During the Internet era, musicians have been blessed with the opportunity to upload and promote their original content through the endless communication channels available on the web. The times where only big and specialized companies could promote the content to the masses are a thing of the past; but as easy as it might be to upload your next “single” on Spotify and then quickly Share its release on Facebook for your friends to see it, it is easy to lose the post under the oceans of other posts being advertised online at the same time, often through the same media outlets.

Realizing how difficult it is to promote a plain and common post to make it big and stand out on social media platforms, many musicians have even decided to go the extra mile and make use of the platforms’ paid advertisement services to increase the audience outreach of their project’s post. And this is not a sin for anyone’s career by any means: who wouldn’t want to promote a project in front of hundreds of thousands rather than their limited list of “Friends”? Also, most importantly, these advertisement services call the attention of many as they represent an information center for all the data that is being tracked and collected out from the audiences being contacted during the process.

Photo by Carlos Muza

Even though it might be a pretty logical step for a musician’s career to get into these services in order to increase audience attention and get some precious information, advertisement data is not being understood the way it should to benefit musicians: users are more concerned about the thousands “Likes” than the hundreds of “Shares”, and while many see the “Like” count as the valid and important source of audience information, it is the “Share” count that should really matter for someone that is trying to promote a project through social media platforms.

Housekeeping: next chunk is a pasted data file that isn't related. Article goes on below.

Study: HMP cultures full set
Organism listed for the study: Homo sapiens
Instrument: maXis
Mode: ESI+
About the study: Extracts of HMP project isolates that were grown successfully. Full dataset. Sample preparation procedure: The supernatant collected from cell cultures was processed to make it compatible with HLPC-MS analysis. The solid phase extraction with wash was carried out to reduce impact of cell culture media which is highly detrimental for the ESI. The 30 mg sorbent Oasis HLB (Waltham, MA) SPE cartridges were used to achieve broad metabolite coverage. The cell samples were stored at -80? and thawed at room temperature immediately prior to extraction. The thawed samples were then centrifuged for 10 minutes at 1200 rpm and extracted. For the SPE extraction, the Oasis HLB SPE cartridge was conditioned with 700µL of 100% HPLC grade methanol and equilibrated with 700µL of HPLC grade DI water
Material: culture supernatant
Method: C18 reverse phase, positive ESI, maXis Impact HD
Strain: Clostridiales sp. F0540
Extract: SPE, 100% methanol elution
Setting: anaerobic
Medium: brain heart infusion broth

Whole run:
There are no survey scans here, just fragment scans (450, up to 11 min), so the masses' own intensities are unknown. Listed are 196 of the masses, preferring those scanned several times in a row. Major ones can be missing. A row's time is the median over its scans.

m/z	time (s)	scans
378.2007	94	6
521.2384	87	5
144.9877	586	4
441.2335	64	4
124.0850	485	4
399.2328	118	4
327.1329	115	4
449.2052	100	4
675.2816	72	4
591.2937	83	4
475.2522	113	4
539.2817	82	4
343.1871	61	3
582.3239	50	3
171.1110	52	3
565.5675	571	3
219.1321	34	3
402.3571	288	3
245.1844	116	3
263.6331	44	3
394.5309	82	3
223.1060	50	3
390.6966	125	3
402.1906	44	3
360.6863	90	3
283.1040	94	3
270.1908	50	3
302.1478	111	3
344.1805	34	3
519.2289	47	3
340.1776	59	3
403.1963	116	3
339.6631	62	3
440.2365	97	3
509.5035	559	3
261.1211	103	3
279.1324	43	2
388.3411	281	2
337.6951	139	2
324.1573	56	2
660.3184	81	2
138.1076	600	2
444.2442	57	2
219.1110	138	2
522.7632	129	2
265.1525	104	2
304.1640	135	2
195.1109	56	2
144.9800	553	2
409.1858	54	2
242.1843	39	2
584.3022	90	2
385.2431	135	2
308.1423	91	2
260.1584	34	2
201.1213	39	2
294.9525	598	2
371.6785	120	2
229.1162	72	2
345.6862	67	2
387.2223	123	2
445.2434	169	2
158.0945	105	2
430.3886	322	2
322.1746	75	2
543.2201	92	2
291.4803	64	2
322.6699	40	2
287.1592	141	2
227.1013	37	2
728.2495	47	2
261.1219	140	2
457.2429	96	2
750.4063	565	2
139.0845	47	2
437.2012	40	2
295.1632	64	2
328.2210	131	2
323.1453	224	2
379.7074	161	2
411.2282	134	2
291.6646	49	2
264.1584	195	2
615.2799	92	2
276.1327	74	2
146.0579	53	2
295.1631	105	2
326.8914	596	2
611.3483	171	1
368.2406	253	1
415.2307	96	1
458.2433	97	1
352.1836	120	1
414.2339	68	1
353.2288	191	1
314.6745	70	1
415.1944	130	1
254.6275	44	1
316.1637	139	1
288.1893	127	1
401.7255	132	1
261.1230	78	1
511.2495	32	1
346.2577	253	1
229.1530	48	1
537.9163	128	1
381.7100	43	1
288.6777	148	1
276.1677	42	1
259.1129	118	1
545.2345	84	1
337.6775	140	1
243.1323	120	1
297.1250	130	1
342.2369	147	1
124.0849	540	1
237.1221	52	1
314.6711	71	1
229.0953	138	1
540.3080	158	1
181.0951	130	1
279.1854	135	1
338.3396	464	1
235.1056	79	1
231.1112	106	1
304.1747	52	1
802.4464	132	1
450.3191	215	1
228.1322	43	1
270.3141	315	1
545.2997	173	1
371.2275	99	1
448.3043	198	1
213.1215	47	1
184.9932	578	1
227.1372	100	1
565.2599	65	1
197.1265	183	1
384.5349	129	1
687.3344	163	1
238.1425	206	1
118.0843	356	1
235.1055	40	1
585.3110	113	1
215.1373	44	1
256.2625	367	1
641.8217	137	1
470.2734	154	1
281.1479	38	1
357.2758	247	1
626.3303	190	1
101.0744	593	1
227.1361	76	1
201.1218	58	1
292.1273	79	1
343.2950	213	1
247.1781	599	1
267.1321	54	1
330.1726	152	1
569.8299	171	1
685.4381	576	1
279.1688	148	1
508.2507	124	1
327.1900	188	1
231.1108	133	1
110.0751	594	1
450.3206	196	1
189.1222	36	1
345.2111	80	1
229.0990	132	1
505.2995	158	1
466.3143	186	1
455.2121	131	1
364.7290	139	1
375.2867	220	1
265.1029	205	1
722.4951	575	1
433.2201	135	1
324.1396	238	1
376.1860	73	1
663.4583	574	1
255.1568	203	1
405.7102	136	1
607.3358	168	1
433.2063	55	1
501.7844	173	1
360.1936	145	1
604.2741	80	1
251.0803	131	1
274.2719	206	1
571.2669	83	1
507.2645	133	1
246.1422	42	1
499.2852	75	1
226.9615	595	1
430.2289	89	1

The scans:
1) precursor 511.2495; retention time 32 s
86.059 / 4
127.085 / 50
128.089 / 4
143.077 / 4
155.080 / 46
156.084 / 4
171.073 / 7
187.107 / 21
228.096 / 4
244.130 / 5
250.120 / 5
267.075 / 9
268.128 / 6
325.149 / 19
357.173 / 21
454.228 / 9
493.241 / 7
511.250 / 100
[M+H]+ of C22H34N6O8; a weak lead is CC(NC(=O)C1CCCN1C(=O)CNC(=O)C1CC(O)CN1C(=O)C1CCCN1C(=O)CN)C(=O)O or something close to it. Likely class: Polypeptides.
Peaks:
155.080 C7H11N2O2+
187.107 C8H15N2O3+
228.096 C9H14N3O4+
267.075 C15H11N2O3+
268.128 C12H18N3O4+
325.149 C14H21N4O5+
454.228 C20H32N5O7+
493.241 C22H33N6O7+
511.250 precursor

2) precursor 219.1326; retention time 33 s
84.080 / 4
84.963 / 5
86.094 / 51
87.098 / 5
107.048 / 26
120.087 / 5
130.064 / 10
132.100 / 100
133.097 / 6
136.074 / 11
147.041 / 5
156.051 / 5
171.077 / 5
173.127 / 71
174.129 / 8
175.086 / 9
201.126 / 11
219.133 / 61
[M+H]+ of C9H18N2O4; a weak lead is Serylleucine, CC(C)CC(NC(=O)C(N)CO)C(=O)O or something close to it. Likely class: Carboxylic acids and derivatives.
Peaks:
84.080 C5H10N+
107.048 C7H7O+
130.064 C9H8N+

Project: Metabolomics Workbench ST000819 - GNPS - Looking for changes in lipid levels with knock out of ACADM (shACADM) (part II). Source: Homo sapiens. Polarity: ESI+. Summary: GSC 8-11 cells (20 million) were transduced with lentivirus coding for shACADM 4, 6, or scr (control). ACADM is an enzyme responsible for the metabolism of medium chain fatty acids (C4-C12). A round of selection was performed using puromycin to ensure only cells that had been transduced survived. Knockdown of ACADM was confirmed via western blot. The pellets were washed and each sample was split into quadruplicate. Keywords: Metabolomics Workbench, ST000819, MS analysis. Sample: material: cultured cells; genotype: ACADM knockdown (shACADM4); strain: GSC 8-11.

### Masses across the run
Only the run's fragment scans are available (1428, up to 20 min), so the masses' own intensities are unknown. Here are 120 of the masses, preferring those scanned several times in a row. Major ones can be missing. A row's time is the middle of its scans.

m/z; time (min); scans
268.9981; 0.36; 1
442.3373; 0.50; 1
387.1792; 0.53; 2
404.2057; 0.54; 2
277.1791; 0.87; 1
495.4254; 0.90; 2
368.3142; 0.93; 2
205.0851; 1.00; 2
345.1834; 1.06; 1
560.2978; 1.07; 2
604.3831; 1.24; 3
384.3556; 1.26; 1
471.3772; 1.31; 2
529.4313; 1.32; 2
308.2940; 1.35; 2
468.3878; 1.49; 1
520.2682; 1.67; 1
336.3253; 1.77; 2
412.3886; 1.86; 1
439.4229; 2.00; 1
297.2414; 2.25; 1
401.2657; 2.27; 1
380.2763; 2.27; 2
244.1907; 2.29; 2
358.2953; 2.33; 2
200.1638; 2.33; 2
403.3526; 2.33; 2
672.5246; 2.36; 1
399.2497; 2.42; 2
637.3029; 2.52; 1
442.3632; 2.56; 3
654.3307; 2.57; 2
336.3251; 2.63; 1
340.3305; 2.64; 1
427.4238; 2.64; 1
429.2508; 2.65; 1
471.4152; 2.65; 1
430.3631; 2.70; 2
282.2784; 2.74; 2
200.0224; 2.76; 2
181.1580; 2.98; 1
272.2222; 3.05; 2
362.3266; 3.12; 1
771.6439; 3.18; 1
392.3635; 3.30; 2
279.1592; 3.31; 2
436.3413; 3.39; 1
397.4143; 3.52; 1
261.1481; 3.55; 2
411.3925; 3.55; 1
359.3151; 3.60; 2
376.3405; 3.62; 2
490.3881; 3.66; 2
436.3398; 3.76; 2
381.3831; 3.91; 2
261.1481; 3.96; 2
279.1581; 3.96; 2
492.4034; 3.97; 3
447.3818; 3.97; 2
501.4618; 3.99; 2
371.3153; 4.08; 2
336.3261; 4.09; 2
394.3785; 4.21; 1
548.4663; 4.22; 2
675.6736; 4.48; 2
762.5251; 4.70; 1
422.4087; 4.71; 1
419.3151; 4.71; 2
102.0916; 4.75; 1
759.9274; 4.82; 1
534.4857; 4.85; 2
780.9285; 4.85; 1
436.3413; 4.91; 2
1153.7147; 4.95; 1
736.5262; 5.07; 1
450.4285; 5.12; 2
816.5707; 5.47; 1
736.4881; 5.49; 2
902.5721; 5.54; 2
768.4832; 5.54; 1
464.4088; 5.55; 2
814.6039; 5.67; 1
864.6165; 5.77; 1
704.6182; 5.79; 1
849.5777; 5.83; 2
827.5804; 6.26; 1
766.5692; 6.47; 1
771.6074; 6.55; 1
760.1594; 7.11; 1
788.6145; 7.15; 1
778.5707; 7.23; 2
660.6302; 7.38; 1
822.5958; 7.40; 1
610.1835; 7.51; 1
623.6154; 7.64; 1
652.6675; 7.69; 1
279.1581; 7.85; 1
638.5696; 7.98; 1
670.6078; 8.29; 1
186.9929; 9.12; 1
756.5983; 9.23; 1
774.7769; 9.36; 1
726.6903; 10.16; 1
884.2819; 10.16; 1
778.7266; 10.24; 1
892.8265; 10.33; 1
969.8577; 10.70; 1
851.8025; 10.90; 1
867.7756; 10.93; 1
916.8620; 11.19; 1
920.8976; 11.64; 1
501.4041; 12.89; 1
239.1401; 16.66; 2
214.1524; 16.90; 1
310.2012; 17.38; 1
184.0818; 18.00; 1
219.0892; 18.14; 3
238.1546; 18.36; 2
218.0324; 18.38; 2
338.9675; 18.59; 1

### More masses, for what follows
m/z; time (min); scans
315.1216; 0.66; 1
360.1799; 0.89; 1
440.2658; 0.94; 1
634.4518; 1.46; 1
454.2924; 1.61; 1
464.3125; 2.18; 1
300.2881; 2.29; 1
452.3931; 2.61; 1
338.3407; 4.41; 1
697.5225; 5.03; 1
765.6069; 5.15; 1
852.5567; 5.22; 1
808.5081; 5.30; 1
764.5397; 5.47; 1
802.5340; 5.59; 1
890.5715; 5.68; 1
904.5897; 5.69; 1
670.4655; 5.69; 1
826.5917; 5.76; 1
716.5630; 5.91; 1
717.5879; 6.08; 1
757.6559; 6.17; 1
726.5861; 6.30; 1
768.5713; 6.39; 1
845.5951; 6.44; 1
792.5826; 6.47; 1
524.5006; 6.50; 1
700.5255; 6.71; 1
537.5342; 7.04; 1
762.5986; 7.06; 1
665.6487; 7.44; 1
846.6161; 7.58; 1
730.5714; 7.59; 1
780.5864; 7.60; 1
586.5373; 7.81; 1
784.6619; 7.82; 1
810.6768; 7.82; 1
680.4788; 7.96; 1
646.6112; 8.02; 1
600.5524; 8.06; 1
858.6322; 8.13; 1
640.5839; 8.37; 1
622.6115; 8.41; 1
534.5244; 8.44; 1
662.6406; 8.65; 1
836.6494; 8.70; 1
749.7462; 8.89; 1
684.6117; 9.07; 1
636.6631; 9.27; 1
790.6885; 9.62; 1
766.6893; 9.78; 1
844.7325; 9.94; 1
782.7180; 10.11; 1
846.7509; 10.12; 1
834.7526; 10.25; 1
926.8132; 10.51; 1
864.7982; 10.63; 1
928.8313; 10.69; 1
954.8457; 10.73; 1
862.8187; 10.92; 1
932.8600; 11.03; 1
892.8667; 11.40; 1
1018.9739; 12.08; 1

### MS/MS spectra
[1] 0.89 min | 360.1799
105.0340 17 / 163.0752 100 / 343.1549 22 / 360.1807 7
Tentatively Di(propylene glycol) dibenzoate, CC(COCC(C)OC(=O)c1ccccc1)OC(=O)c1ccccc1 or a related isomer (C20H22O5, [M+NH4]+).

It is important to understand here, that any form of online advertisement is a task that should be planned to be conjunctly promoted with the help of the virtual audience. When someone is planning to get a post in front of others to advertise any kind of project, that person should know that the post will probably get lost in someone else’s feed if there is not direct interaction with it. Different from a single “Like”, that does not affect the post and keeps it static, whenever someone decides to “Share” the post, that person is actively promoting its content, its also recommending it online, and moving it from user to user. So in other words, any post should be planned to be so compelling, so well structured and clear, that audiences who see it decide to “Share” it with their friends and family.

Photo by rawpixel

Sharing will not only help the post be afloat and be visible to many others but it will also “shift the burden of promotion”: this happens when, for example, the fans and followers of a band start to advertise the new album by themselves talking about it to their closest social connections. This will cause a bigger and, most importantly, more intimate spread of information through the web. Promotion is all about making people tell others about a product or service to increase its popularity, or a concept called Net Promoter Score: how likely a customer is willing to tell a friend about a product or service. And the bigger the Net Promoter Score, the better and more effectively information will be transferred and promoted throughout the Internet.

So from now on, take the energy and time to create compelling and striking ads/posts. From now on, make an effort to research the target audience and find what makes them “Share” a post to their close ones. And most importantly, pay attention to the “Share” count and make it the number one priority online.

If you would like to know more about advertising your music and having a relevant online presence on Social Media, join Stereotheque to talk to artists and industry professionals.

 

 

 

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